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Cutting Back

The repetitive nature of the task of cutting back plants allows me to relax.

garden tools.

Photo: Anna Strumillo (fotopedia)

Garden tools.

It is quite satisfying to tidy the garden by cutting back perennials that have finished blooming. It immediately makes the garden look more attractive. In some ways it is similar to de-cluttering a room in the house.

Deadheading, where one snips off the dead bloom, and cutting back where one takes off the entire stalk that has bloomed are both far more satisfying for me than housework. All one needs for these garden chores is a sharp pair of clippers.

There are all of the benefits of being outdoors, such as fresh air, birdsong, a peaceful environment and an escape from more stressful or arduous activities. The repetitive nature of the task of cutting back plants allows me to relax. Yet the related decisions, such as how far down the stalk to cut or whether to dispose of each stalk as it is cut or to wait to gather them all up later, provide enough of a challenge to keep me engaged.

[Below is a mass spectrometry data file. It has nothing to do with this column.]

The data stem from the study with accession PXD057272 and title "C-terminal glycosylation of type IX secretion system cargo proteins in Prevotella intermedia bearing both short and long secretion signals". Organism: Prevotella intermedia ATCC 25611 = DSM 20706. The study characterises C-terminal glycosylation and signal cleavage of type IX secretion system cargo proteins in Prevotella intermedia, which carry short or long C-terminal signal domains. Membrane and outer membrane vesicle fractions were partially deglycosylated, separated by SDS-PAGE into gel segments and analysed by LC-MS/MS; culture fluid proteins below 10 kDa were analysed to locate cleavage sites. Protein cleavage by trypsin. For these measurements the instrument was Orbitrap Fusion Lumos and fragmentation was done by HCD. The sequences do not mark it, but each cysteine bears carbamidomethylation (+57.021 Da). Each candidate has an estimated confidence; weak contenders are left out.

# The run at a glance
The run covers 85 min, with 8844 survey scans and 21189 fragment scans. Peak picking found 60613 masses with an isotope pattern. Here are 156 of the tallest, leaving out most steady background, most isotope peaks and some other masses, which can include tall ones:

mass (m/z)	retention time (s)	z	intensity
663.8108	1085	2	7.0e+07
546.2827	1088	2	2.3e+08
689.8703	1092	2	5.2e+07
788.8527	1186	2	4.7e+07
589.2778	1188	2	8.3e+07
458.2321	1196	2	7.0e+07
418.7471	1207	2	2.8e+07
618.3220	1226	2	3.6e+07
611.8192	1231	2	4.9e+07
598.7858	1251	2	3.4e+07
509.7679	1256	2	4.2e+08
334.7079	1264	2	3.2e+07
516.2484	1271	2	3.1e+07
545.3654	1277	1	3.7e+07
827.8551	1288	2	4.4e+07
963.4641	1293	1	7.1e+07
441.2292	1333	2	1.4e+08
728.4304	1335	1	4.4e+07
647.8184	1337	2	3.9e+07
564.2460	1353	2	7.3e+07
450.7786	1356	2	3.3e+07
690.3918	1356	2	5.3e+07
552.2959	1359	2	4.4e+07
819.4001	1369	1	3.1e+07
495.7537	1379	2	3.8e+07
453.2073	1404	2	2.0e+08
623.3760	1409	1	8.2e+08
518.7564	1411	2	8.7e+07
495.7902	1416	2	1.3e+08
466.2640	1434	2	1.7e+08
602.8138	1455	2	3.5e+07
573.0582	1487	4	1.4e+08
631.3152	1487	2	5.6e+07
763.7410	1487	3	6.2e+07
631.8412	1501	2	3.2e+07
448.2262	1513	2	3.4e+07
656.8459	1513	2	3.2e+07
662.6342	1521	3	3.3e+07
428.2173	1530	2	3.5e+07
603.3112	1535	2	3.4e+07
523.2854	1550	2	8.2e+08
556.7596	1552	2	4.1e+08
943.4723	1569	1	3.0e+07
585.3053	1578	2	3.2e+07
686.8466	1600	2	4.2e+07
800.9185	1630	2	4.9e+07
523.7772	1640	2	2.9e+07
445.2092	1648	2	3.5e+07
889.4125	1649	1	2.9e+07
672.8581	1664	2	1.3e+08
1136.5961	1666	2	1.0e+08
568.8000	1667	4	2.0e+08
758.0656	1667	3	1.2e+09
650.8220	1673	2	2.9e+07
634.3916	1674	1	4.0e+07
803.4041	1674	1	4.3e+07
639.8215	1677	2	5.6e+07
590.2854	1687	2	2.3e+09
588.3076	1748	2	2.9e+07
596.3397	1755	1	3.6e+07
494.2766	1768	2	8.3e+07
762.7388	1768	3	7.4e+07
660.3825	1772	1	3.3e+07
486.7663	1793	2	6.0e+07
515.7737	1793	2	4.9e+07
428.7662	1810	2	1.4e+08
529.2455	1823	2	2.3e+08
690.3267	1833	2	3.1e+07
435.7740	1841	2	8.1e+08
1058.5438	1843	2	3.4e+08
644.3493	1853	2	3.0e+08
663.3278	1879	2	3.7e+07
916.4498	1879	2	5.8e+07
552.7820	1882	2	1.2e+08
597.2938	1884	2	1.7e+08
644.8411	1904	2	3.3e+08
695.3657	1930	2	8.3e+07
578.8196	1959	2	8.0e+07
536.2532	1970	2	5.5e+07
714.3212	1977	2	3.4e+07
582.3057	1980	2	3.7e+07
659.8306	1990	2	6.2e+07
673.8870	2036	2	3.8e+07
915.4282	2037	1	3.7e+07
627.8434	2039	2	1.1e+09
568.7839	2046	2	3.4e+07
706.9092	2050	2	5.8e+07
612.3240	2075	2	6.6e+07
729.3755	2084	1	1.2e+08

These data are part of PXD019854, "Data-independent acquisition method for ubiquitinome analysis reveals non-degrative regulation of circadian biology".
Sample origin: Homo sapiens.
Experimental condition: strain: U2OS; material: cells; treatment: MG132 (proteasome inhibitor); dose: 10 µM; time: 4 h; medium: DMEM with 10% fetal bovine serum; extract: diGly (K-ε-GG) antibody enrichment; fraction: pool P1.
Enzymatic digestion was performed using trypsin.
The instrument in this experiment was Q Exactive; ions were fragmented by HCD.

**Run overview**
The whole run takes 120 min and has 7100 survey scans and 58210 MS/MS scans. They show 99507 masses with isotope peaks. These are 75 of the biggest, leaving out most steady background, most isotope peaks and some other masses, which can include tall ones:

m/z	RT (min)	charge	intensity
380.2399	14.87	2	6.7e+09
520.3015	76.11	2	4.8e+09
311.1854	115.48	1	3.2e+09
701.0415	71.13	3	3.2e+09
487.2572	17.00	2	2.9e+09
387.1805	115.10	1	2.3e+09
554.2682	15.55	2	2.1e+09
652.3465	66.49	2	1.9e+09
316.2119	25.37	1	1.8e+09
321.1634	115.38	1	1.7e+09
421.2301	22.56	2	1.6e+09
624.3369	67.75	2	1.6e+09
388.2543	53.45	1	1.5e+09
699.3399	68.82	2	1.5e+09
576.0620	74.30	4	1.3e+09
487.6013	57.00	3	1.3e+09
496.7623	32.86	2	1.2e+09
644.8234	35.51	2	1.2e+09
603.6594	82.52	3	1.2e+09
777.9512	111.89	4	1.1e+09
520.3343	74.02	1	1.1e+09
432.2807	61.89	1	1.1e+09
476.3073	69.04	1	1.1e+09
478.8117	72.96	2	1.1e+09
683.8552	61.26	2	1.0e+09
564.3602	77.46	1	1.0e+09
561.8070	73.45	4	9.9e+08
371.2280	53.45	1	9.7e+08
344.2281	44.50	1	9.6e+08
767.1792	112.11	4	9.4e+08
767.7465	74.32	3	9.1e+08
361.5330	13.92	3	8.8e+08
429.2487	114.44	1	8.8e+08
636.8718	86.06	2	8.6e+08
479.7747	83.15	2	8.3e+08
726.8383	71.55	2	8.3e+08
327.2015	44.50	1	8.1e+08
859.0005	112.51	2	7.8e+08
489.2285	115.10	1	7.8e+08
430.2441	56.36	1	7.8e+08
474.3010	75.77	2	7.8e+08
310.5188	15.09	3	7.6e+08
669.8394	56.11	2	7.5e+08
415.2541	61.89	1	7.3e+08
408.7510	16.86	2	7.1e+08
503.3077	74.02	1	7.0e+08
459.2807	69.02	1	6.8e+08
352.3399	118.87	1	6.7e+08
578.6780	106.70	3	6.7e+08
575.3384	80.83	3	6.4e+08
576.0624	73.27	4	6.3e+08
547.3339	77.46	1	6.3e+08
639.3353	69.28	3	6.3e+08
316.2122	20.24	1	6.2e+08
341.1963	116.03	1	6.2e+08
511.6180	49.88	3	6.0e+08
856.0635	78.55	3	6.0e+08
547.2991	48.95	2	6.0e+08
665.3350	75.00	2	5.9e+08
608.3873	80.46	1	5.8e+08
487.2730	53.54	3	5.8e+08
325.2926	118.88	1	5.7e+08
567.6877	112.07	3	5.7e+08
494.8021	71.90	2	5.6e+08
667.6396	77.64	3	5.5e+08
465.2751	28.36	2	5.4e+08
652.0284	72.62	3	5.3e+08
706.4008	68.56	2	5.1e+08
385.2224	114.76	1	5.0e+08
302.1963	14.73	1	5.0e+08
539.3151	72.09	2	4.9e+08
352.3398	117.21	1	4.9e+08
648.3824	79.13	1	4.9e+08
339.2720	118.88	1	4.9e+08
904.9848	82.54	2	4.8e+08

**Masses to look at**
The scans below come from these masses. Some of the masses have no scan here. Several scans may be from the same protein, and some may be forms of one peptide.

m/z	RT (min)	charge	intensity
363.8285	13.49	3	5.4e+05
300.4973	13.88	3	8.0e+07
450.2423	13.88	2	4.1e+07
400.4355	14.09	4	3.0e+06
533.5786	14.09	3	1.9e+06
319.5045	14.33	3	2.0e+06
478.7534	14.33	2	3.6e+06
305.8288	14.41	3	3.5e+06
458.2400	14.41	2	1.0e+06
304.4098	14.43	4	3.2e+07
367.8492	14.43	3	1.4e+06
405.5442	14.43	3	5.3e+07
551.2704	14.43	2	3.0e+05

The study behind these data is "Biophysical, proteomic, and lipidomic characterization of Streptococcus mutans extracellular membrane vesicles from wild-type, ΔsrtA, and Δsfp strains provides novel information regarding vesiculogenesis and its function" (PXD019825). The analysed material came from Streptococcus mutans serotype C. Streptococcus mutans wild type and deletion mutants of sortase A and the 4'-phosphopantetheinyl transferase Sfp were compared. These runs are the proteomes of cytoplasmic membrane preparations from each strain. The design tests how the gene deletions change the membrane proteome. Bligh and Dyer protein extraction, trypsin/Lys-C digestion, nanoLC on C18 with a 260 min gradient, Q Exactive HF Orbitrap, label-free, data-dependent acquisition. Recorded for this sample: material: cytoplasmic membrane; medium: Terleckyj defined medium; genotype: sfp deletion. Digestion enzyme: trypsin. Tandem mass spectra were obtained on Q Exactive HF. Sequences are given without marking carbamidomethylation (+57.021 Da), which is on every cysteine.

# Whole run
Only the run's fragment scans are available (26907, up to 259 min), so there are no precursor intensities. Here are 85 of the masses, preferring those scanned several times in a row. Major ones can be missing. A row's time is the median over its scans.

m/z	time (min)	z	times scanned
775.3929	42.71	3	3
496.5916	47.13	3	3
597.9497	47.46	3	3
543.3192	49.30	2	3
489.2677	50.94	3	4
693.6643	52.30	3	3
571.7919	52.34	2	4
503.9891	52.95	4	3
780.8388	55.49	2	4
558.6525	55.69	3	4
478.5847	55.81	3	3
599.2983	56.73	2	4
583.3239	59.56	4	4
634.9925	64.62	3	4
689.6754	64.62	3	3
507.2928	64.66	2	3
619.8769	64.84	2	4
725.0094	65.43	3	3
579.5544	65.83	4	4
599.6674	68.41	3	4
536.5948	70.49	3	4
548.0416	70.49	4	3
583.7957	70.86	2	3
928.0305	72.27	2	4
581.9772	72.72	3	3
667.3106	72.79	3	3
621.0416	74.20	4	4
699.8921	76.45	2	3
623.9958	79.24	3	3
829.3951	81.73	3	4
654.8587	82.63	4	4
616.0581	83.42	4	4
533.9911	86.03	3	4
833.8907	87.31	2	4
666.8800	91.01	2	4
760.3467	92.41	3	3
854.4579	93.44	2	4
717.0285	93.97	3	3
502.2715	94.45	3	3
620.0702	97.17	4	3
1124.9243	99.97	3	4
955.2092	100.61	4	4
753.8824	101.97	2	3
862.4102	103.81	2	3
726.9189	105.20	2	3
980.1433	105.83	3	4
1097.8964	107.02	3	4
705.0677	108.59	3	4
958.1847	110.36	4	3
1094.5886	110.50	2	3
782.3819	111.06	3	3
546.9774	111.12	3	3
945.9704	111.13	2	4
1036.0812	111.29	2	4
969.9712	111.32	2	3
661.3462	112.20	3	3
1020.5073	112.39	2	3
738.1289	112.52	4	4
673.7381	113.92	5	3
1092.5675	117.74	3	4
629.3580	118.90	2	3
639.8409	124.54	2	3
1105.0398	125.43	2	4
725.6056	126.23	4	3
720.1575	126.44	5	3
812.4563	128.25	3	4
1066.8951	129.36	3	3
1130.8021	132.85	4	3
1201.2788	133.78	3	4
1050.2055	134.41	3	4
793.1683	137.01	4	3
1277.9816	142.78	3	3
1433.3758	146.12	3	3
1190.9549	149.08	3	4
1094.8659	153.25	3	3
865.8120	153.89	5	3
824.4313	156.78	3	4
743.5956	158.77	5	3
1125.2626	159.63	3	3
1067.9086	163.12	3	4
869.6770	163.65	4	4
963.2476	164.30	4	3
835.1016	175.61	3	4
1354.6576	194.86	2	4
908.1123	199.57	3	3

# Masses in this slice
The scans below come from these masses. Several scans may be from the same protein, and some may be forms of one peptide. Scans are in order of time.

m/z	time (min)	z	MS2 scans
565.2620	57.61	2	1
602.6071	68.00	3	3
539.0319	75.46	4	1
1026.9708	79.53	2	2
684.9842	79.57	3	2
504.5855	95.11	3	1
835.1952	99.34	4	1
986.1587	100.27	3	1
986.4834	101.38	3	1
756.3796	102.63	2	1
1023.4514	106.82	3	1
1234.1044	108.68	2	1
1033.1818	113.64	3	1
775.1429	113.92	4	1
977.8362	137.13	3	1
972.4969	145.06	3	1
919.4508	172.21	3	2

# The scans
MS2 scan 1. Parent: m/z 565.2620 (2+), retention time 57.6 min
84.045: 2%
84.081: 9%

One can devote as much time as one pleases to such tasks, too. For there is satisfaction to be gained whether one, ten or twenty plants have been smartened up by the gardener wielding shears; it is satisfying to admire one’s handiwork and feel proud, no matter how long or short the time frame.

Few other tasks in my life provide me with so much reinforcement for such minimal effort.

Moya Andrews

, originally from Queensland, Australia, served as Vice Chancellor for Academic Affairs and Dean of the Faculties at Indiana University until 2004. In the same year, Moya began hosting Focus on Flowers for WFIU. In addition, Moya does interviews for Profiles, is a member of the Bloomington Hospital Board, and authored Perennials Short and Tall from Indiana University Press.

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